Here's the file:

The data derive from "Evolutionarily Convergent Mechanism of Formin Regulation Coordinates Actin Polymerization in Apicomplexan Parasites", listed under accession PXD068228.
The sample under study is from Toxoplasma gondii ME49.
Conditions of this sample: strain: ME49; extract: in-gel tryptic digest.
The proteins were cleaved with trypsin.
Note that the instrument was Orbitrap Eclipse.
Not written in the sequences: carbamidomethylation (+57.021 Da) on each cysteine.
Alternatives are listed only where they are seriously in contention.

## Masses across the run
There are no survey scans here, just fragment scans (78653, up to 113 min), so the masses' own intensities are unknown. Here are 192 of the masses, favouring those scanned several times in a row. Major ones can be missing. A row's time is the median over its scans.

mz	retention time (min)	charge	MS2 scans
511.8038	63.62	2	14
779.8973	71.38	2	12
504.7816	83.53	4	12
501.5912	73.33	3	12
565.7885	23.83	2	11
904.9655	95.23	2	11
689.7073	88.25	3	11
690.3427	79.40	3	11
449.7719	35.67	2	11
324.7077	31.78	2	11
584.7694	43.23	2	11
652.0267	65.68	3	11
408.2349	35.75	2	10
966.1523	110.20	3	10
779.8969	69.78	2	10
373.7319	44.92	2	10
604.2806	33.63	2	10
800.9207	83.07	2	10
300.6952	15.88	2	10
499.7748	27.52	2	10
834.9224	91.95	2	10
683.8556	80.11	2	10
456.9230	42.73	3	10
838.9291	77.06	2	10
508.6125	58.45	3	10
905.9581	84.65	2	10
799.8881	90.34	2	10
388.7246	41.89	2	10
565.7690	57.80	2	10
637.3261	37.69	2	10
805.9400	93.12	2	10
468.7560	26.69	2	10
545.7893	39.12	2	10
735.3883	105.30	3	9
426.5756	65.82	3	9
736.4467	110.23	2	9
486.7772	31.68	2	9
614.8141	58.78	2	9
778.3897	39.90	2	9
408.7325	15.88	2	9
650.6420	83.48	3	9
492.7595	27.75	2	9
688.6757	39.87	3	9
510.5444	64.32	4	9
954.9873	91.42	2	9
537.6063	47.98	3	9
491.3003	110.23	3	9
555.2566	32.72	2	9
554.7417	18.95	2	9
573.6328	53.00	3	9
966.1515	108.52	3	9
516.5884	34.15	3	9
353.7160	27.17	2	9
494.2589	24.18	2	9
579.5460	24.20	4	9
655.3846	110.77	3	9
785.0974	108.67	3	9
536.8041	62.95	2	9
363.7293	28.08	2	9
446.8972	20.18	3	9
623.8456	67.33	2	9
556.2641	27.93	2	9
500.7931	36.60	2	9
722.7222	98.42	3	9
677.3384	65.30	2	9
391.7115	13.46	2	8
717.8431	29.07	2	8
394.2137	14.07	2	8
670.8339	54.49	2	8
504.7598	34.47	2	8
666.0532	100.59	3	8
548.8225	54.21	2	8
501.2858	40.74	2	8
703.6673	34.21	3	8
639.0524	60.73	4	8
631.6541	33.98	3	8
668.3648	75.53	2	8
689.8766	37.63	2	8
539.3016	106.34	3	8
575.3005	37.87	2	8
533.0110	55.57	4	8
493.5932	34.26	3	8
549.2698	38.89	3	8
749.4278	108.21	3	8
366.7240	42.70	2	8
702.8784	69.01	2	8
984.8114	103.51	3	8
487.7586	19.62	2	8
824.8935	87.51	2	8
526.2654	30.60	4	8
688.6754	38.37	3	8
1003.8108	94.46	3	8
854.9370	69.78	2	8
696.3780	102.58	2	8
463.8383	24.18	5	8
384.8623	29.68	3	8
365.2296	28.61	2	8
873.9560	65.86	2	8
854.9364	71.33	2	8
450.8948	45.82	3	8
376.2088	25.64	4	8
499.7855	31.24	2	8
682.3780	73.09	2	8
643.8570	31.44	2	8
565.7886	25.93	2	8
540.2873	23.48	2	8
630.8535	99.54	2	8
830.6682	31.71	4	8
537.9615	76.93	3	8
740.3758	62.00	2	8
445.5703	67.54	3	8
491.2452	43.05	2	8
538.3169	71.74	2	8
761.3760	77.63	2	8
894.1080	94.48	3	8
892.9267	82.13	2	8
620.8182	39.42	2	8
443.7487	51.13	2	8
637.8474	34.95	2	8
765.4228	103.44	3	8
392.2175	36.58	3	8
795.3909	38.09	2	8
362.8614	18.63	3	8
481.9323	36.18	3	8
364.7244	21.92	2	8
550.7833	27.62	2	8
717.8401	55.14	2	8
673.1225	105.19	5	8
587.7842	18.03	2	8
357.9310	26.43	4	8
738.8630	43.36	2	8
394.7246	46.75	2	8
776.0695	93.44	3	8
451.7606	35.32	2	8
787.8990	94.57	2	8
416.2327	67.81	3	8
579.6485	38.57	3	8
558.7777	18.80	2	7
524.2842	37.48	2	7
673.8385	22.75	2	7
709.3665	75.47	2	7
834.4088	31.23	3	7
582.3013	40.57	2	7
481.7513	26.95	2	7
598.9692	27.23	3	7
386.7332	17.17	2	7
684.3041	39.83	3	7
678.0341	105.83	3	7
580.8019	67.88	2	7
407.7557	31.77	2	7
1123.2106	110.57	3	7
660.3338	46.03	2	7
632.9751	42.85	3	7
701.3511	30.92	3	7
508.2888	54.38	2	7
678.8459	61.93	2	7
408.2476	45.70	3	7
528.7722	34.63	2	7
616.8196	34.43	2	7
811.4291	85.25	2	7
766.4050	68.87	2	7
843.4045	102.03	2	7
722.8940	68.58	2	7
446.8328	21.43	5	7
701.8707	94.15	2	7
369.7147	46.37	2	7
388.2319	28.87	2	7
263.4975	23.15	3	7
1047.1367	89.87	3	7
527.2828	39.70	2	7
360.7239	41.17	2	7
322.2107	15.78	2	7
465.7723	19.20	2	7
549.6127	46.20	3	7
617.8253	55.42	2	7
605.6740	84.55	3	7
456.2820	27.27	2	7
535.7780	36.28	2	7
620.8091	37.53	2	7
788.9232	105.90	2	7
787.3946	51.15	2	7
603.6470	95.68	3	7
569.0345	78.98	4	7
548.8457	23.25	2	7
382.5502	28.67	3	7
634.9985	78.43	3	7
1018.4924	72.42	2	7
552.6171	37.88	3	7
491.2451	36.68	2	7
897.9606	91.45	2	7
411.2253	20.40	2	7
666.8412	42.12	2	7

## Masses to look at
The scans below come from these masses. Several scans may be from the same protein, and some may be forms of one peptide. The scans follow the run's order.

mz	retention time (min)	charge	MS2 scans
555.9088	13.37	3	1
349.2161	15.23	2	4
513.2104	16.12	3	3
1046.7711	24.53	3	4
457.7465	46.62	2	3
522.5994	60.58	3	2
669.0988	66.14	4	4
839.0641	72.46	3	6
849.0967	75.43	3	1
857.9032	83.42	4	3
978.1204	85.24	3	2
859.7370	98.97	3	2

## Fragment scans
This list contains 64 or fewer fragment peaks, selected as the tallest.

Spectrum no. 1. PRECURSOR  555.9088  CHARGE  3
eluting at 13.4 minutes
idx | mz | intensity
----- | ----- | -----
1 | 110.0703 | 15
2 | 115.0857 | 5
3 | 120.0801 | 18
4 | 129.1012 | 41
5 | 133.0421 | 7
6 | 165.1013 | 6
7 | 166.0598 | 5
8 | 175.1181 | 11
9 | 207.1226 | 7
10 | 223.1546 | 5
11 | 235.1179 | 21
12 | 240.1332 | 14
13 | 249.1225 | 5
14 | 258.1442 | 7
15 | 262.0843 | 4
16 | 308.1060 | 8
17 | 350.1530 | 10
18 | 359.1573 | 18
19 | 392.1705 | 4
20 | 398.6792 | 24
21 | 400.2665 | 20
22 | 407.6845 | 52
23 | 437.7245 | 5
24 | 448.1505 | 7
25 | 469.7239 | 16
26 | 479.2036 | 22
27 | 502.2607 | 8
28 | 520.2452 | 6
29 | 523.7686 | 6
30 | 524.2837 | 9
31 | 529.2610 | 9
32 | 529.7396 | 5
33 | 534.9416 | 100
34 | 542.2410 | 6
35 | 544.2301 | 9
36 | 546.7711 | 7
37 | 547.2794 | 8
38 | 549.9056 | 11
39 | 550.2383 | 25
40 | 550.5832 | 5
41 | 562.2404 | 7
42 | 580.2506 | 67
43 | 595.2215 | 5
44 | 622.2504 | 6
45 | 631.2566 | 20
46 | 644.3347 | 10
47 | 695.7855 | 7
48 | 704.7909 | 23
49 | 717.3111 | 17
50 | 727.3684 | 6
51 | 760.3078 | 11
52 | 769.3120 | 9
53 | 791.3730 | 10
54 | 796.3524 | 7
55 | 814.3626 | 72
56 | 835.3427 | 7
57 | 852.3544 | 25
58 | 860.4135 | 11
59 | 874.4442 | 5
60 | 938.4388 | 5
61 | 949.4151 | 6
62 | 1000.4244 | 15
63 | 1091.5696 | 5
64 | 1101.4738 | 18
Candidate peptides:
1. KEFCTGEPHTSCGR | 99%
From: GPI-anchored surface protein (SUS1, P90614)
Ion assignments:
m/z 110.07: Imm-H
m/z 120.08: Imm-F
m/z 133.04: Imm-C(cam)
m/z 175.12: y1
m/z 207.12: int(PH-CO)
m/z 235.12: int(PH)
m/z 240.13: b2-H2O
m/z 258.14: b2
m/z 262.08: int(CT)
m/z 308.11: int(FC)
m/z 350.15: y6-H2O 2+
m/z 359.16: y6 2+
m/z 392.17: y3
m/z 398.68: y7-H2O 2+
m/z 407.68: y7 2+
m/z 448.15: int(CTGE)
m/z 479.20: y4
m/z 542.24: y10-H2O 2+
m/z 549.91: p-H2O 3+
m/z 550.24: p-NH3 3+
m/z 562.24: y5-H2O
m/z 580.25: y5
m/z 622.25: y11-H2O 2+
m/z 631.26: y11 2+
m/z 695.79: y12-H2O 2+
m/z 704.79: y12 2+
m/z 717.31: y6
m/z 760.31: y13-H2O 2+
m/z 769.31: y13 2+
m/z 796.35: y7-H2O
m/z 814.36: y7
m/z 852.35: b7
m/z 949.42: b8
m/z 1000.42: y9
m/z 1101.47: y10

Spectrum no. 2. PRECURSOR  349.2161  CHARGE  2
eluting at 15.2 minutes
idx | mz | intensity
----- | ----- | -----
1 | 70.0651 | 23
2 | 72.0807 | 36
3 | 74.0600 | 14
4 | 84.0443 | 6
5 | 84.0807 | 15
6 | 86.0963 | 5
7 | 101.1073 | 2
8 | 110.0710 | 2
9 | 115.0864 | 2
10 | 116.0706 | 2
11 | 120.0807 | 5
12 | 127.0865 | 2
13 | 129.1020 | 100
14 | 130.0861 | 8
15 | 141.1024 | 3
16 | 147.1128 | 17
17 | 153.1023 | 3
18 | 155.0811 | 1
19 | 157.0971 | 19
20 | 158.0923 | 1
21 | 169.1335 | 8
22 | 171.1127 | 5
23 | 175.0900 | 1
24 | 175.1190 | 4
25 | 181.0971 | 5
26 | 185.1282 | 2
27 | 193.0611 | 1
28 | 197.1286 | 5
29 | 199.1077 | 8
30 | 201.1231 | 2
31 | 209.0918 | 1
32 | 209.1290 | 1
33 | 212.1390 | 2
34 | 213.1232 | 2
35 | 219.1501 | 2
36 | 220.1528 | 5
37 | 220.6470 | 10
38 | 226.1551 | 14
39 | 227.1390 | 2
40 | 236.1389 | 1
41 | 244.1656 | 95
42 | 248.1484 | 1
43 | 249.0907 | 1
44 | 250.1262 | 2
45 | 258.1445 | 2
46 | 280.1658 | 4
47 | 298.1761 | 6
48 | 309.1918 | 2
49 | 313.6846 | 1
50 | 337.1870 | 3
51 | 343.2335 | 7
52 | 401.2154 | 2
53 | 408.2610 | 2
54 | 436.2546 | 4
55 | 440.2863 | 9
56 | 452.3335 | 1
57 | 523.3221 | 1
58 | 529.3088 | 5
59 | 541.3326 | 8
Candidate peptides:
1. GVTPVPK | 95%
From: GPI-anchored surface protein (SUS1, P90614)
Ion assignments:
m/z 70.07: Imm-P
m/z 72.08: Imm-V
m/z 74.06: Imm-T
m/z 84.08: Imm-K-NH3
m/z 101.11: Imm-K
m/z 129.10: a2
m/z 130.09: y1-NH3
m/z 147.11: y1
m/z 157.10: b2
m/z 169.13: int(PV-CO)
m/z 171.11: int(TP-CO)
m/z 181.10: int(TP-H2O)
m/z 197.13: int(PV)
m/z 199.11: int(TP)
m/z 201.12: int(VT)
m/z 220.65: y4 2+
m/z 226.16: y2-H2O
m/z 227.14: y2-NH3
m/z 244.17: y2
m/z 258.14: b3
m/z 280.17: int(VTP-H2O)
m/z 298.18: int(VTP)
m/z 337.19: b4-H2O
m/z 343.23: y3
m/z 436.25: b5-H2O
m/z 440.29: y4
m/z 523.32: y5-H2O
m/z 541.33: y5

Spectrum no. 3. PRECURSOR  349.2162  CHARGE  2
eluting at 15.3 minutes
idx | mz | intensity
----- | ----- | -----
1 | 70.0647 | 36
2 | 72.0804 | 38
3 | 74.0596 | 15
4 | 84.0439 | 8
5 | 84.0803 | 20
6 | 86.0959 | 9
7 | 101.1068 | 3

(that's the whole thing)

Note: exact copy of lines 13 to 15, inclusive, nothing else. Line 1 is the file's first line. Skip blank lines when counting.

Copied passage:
504.7816	83.53	4	12
501.5912	73.33	3	12
565.7885	23.83	2	11